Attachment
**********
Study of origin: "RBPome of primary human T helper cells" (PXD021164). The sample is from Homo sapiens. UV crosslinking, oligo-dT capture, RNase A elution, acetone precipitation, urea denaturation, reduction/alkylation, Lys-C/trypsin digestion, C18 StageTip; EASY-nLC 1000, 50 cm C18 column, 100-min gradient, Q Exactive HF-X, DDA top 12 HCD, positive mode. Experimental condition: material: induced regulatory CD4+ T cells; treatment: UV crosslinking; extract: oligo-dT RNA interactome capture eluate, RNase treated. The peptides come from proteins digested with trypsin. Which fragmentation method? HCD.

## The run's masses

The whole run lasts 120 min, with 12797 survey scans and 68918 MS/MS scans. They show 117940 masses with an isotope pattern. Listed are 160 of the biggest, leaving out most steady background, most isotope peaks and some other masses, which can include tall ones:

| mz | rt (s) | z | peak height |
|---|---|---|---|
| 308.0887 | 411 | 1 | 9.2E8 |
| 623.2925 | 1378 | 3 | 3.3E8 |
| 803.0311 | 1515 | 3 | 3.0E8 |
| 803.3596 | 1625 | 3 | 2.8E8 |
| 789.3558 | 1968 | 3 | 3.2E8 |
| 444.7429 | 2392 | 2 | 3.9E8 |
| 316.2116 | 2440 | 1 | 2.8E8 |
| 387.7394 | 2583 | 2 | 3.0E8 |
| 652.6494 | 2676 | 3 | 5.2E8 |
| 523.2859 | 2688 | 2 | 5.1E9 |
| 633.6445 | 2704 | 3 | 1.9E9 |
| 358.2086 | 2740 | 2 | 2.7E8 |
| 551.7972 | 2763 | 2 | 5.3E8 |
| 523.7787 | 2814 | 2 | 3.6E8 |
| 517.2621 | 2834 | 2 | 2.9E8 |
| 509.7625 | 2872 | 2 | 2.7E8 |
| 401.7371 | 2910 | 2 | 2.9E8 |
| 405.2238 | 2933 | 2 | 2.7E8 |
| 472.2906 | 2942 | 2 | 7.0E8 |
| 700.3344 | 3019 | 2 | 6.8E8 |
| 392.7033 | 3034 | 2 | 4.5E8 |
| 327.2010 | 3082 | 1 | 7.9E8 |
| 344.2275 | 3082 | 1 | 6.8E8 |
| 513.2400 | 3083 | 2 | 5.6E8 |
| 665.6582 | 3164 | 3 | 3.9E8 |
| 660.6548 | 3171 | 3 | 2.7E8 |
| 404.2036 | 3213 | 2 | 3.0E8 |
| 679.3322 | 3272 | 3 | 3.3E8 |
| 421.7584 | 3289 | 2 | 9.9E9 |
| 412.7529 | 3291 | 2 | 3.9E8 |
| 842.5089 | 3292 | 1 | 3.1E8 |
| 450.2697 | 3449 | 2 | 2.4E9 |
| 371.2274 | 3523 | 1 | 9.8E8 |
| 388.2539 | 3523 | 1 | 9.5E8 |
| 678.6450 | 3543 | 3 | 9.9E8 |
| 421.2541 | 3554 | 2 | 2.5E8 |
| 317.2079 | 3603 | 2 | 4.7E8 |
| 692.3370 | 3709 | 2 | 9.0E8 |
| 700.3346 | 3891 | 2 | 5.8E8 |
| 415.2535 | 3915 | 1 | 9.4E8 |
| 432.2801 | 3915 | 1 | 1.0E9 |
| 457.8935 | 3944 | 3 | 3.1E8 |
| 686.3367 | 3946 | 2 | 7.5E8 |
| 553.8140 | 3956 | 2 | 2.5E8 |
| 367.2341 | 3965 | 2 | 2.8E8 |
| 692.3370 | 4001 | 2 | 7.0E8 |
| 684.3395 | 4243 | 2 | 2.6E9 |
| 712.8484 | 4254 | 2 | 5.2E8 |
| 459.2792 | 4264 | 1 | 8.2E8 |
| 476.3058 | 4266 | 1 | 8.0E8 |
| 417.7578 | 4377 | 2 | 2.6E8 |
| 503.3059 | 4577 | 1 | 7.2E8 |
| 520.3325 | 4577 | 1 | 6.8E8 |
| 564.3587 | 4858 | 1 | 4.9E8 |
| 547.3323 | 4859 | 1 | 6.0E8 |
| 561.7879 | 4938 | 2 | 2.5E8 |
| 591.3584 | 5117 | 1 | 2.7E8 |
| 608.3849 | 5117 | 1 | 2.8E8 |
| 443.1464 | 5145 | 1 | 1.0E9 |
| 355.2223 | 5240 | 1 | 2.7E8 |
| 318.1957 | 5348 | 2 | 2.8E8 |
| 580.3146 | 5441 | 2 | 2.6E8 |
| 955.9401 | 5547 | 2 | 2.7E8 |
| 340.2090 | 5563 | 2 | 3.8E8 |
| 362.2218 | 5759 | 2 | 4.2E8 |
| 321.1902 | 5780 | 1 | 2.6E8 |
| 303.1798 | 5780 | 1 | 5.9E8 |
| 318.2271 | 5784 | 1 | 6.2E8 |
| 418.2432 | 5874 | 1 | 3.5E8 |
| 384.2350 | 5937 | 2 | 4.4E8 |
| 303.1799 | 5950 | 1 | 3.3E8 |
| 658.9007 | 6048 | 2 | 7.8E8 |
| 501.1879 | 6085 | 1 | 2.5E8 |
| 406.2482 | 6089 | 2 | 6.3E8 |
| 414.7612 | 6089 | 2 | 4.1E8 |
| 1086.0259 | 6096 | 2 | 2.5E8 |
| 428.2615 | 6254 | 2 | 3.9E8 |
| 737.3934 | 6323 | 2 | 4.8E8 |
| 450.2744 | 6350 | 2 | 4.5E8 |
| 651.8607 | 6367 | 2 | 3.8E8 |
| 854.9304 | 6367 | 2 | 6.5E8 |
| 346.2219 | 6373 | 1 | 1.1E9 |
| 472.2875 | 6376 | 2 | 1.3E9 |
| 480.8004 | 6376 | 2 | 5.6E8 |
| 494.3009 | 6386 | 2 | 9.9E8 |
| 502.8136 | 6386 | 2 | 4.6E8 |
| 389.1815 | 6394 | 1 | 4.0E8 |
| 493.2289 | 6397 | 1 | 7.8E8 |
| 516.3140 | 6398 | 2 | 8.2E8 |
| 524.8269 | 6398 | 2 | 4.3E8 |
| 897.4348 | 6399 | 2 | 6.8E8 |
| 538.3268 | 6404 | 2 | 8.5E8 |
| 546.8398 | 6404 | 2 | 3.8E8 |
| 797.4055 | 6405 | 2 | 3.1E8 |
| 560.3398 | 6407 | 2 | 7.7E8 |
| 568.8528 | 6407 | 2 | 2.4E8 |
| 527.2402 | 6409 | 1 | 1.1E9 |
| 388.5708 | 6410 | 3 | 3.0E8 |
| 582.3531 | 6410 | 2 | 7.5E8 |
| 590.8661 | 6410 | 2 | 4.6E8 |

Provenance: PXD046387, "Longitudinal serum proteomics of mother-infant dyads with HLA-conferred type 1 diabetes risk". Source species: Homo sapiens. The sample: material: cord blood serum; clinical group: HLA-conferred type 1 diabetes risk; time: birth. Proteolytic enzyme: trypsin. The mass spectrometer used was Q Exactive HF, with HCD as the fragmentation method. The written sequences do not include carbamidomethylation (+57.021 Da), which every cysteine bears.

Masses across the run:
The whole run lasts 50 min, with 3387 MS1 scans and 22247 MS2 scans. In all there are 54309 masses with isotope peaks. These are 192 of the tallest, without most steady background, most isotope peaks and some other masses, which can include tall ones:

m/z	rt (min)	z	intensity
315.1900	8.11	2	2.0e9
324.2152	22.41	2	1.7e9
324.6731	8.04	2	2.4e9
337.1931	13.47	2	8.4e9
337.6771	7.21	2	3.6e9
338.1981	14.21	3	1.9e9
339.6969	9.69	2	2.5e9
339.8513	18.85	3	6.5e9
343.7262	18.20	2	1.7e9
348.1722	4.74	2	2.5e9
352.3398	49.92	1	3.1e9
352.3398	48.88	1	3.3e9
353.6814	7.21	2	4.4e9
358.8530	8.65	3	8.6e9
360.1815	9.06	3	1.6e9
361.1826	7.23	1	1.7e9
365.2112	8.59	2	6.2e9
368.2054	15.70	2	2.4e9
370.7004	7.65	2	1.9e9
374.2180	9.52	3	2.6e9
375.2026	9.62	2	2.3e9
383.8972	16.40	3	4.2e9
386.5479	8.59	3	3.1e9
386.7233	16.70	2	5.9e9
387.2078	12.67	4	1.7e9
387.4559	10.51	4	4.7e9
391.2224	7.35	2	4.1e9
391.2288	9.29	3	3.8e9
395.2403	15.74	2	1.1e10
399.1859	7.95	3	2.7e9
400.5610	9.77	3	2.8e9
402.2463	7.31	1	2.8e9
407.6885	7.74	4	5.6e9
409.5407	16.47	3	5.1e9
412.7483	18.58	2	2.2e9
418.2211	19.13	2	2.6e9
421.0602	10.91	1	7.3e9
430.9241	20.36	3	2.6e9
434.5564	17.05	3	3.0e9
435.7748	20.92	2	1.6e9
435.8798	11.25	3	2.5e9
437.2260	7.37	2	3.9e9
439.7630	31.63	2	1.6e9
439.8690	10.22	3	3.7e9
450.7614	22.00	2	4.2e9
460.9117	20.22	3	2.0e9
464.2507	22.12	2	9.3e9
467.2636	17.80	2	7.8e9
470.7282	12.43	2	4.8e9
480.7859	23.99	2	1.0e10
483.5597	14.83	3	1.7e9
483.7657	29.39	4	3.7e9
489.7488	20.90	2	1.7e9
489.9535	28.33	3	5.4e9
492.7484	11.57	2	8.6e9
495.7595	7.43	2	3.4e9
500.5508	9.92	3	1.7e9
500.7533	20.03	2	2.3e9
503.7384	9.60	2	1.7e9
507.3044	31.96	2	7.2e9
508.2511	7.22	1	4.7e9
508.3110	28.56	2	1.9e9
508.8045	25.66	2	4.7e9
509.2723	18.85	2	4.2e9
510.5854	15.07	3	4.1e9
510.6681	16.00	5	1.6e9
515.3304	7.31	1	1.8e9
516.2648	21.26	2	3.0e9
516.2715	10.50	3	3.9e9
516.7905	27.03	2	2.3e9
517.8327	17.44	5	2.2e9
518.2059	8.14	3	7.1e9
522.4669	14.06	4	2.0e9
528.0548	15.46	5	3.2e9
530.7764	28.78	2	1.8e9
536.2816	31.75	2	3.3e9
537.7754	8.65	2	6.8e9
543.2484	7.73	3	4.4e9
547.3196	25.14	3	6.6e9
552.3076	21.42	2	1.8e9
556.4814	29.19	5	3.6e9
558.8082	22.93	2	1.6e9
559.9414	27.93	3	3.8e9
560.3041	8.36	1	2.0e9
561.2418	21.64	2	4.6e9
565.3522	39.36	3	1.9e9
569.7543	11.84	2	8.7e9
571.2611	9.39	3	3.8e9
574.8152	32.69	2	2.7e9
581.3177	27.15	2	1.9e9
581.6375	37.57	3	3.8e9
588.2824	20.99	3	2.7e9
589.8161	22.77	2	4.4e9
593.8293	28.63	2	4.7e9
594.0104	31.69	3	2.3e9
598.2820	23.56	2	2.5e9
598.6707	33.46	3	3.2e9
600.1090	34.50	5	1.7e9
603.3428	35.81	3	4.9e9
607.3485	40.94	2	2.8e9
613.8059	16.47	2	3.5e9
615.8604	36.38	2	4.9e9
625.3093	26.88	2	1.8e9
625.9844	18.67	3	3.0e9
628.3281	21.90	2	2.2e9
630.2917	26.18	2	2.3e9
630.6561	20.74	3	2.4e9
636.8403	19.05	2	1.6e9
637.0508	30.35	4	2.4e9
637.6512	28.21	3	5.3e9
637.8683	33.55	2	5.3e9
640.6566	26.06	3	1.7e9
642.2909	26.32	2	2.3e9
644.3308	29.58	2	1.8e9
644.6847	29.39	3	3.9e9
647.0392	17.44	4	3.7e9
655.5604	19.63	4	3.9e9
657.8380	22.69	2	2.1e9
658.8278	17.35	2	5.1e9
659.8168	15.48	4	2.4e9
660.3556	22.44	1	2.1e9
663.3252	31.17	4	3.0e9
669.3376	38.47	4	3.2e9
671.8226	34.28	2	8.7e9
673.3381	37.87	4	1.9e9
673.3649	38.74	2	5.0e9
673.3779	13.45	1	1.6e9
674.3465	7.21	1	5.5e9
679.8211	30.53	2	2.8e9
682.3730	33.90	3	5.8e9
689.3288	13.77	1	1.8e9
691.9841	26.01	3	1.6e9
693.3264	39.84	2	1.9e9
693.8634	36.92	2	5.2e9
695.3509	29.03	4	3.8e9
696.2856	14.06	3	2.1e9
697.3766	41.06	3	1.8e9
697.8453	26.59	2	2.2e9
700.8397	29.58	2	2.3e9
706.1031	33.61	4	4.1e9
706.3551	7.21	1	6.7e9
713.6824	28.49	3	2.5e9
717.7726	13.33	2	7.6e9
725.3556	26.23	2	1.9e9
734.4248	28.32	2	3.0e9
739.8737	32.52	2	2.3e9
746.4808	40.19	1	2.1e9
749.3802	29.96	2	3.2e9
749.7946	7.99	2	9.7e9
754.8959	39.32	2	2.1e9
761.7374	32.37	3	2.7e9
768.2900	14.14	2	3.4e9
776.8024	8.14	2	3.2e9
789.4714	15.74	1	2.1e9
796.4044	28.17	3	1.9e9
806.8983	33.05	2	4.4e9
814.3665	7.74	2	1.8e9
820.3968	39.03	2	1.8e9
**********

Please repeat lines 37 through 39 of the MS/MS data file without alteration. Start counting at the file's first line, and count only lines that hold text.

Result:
| 450.2697 | 3449 | 2 | 2.4E9 |
| 371.2274 | 3523 | 1 | 9.8E8 |
| 388.2539 | 3523 | 1 | 9.5E8 |